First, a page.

The Chicago Bike Lane Design Guide, published by the Pedestrian and Bicycle Information Center of the University of North Carolina in cooperation with the Chicagoland Bicycle Federation and the City of Chicago, is available online on the NACTO site.
What would be a cyclist’s safest line of travel in the situation shown? Safest would be in line with the motor traffic, as counterintuitive as that may seem. Every credible bicycling education program advises this. That is where motorists have a good view of cyclists and interact with us according to the normal rules of the road. On the street shown, with only one lane for motor vehicles in the bicyclists’ direction of travel, riding in line with motor traffic would, certainly, be inconvenient for the motorists. So, perhaps a better solution would be to choose another street. Chicago is a grid city and offers many choices. Different street improvements might also be considered.
But, what does the cover show? Here it is.
There are some oddities about the photo — I’ll describe them first, before getting to my main point.
- The bicyclist’s helmet is too far back on his head, and so, not strapped on securely either.
- The saddle of his bicycle is too low, and he is pedaling on the arches of his feet, making pedaling inefficient and suggesting that he does not know the best technique for stopping and restarting.
- His trouser leg is not secured against catching in the chain.
- I’d prefer that cyclists wear cycling gloves and brighter-colored clothing, though I don’t indulge in finger-pointing against cyclists who don’t.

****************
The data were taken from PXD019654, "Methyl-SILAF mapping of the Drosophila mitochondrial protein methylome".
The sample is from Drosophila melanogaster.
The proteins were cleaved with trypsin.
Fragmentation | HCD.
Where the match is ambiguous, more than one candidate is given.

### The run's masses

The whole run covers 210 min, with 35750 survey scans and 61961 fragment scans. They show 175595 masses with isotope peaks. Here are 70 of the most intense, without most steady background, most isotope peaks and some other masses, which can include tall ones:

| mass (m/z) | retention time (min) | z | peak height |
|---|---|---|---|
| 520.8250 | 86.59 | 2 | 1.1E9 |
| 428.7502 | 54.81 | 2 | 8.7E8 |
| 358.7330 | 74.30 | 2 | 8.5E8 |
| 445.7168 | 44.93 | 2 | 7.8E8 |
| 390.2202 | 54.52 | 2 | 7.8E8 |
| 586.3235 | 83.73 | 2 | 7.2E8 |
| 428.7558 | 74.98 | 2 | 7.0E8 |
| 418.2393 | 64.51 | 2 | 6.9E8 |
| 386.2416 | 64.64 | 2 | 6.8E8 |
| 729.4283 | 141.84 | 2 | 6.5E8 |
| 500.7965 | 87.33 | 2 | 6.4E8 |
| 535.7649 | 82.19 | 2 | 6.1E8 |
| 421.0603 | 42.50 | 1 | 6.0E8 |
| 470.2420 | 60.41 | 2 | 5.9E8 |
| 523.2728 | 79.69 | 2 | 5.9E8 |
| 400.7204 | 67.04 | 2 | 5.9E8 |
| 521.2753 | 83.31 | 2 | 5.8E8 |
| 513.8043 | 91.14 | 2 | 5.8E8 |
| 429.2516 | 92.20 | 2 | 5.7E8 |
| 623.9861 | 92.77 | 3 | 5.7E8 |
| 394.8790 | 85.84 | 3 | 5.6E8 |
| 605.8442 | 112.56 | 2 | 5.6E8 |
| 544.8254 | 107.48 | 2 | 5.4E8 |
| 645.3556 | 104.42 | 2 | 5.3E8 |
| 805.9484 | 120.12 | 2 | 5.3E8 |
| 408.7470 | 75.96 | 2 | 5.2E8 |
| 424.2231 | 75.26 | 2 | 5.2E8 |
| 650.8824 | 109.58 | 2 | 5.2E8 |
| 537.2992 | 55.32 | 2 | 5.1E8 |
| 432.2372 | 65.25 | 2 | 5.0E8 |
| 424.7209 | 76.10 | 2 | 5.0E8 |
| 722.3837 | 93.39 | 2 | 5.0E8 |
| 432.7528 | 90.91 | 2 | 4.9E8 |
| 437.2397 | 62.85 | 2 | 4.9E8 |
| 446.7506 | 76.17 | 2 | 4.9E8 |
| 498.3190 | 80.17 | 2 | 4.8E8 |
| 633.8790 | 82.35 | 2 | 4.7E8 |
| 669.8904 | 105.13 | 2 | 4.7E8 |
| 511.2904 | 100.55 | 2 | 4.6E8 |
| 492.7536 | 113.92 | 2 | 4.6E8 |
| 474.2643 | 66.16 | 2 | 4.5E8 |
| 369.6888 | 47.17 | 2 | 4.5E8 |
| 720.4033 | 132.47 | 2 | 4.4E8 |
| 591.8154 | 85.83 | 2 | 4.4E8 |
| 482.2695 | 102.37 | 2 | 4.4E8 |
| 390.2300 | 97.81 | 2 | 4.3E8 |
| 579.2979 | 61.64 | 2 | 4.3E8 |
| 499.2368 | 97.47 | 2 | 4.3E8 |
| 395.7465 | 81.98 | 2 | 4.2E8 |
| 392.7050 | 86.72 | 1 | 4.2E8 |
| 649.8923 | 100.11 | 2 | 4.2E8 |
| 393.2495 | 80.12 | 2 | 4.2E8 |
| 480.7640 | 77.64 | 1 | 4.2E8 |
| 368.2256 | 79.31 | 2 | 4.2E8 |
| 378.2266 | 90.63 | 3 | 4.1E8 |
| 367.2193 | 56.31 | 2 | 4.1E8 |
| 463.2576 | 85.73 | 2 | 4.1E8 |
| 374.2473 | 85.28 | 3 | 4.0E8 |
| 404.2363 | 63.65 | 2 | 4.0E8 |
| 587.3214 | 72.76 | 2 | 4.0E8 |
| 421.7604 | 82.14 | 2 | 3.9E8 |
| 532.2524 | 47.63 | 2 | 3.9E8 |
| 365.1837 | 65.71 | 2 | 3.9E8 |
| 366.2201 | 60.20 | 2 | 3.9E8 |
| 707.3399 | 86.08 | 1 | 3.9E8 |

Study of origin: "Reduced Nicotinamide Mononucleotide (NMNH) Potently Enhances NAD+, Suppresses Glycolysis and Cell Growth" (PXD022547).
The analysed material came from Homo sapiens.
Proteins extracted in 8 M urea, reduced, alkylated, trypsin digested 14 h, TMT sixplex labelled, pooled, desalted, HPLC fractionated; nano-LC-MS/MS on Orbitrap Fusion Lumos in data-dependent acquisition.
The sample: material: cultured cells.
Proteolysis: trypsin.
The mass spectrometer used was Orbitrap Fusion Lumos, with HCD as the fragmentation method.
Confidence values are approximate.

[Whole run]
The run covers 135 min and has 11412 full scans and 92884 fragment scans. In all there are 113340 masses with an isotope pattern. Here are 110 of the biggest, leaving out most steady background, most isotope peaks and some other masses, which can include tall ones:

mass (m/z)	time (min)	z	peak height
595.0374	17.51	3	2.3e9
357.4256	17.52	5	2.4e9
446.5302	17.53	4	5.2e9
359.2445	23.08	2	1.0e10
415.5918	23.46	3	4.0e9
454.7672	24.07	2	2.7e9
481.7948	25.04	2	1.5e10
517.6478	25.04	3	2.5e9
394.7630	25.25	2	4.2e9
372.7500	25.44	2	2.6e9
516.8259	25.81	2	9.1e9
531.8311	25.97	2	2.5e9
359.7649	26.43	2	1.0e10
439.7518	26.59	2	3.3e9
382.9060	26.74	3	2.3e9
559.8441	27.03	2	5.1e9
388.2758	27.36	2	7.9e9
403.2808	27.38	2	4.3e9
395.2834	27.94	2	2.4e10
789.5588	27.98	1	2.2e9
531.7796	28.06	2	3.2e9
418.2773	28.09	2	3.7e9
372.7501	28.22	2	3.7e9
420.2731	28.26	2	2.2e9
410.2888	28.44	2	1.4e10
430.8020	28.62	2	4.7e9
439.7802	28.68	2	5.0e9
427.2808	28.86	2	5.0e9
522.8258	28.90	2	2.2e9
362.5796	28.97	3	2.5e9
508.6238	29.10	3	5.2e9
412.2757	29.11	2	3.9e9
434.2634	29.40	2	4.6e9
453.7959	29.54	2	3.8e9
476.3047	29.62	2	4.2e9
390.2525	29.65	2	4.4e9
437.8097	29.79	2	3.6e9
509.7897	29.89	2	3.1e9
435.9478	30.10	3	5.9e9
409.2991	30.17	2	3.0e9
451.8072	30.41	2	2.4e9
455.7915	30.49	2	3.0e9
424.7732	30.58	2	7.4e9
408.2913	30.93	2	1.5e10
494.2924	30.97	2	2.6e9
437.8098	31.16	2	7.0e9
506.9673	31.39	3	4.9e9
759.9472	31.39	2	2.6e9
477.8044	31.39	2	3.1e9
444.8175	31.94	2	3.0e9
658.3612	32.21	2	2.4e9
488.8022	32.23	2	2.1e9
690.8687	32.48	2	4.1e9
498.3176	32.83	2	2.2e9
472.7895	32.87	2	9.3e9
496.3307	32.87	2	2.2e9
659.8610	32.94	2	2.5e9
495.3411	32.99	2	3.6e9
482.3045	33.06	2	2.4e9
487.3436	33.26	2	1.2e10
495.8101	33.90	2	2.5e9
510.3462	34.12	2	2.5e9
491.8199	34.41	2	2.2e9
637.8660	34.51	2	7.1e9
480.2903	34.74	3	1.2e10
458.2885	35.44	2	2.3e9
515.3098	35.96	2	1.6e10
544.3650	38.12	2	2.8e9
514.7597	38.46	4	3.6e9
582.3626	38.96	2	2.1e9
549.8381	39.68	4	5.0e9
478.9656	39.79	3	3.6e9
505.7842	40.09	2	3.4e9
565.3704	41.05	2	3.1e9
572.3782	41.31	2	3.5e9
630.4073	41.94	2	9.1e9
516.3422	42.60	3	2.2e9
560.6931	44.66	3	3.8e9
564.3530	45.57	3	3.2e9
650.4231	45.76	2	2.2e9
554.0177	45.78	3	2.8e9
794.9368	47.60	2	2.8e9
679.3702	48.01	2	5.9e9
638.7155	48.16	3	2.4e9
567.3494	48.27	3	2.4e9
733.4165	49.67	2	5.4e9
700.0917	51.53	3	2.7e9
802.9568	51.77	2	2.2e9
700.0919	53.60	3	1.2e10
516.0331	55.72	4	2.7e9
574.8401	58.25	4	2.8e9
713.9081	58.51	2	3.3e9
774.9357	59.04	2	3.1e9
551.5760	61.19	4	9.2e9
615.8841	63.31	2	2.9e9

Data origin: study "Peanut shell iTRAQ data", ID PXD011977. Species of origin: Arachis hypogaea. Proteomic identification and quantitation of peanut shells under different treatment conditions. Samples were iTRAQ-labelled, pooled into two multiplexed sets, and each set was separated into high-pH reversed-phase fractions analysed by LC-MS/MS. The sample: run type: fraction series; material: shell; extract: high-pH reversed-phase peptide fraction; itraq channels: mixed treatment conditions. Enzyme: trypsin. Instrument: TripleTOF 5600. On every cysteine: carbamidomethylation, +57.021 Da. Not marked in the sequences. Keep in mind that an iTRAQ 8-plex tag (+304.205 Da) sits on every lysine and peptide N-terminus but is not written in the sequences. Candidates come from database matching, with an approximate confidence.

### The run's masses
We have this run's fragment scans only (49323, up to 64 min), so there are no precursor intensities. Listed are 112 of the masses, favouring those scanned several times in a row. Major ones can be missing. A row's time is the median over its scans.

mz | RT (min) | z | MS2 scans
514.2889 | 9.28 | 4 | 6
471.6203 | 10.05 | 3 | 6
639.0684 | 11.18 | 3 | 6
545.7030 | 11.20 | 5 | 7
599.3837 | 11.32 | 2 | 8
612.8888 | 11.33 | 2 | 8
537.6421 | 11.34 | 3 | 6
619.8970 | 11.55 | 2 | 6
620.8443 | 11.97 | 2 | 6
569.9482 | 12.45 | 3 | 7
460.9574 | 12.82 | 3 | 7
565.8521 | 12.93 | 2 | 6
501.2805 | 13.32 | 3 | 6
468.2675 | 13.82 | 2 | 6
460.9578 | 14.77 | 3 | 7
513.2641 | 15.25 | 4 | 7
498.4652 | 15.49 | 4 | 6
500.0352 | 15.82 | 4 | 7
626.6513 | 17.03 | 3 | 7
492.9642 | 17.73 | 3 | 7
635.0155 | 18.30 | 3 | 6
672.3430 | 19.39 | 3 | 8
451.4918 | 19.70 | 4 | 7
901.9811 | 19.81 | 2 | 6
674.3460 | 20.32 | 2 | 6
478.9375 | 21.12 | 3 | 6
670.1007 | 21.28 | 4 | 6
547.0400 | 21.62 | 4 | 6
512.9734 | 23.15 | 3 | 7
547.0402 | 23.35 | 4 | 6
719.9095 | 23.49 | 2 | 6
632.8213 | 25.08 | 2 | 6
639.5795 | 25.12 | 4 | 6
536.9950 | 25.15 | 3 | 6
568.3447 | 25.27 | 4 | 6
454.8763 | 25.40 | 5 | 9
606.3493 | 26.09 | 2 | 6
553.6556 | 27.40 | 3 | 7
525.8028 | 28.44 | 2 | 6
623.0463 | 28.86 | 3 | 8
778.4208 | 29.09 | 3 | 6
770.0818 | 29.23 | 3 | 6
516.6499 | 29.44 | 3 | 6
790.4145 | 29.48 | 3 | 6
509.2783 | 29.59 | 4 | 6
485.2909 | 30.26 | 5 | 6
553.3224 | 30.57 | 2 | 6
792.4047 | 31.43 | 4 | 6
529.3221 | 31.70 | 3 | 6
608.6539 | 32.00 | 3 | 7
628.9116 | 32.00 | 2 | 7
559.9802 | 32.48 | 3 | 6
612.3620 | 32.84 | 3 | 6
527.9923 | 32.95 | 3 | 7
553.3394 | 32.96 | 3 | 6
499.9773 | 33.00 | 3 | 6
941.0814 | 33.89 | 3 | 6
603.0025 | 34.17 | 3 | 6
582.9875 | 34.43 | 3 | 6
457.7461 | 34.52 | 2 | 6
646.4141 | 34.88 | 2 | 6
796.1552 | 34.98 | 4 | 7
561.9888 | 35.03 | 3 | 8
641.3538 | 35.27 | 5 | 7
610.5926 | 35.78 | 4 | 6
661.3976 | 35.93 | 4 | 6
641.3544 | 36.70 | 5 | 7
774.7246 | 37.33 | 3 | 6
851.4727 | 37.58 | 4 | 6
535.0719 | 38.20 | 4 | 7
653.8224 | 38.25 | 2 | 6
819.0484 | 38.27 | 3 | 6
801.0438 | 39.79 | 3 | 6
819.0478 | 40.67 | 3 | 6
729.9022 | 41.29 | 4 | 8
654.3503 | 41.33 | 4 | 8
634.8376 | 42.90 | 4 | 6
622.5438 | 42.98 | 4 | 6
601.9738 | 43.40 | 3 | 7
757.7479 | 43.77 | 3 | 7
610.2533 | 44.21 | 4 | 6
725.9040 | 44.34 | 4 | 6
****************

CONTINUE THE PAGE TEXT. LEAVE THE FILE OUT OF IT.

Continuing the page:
All in all, the cyclist looks awkward. It appears to me that the photo is intended to show that a newbie, awkward, timid bicyclist can find relief from anxiety by riding in a bike lane. Or maybe the people who did this photo shoot didn’t know any better — and that is troubling on the cover of a guide published by the organizations it identifies as its creators.
This is a posed photo shoot. If the cyclist had kept riding, he would have collided with the photographer. Even the bus probably was recruited, stopped so its picture could be taken. Choices in staging this photo, not only in selecting it, were intentional.
But here is the main point: though knowledgeable bicyclists had been warning about riding within range of an opening door of a parked car for decades, the bicyclist shown is riding in the middle of a bike lane adjacent to a parking lane, in the door zone. The bus shown passing the bicyclist carries the implication that the bike lane makes this interaction safe.
An opening car door throws a bicyclist out into the street. The same year the Guide was published, a cyclist in Cambridge, Massachusetts, a brilliant and accomplished graduate student, was doored and thrown against the side of a city bus. She fell under its rear wheels and was crushed to death. I wrote about that incident shortly thereafter. Many similar incidents have occurred over the years, and their number continues to increase.
I have posted comments on the Chicago Bike Lane Guide’s approach to the question of the door zone on another page.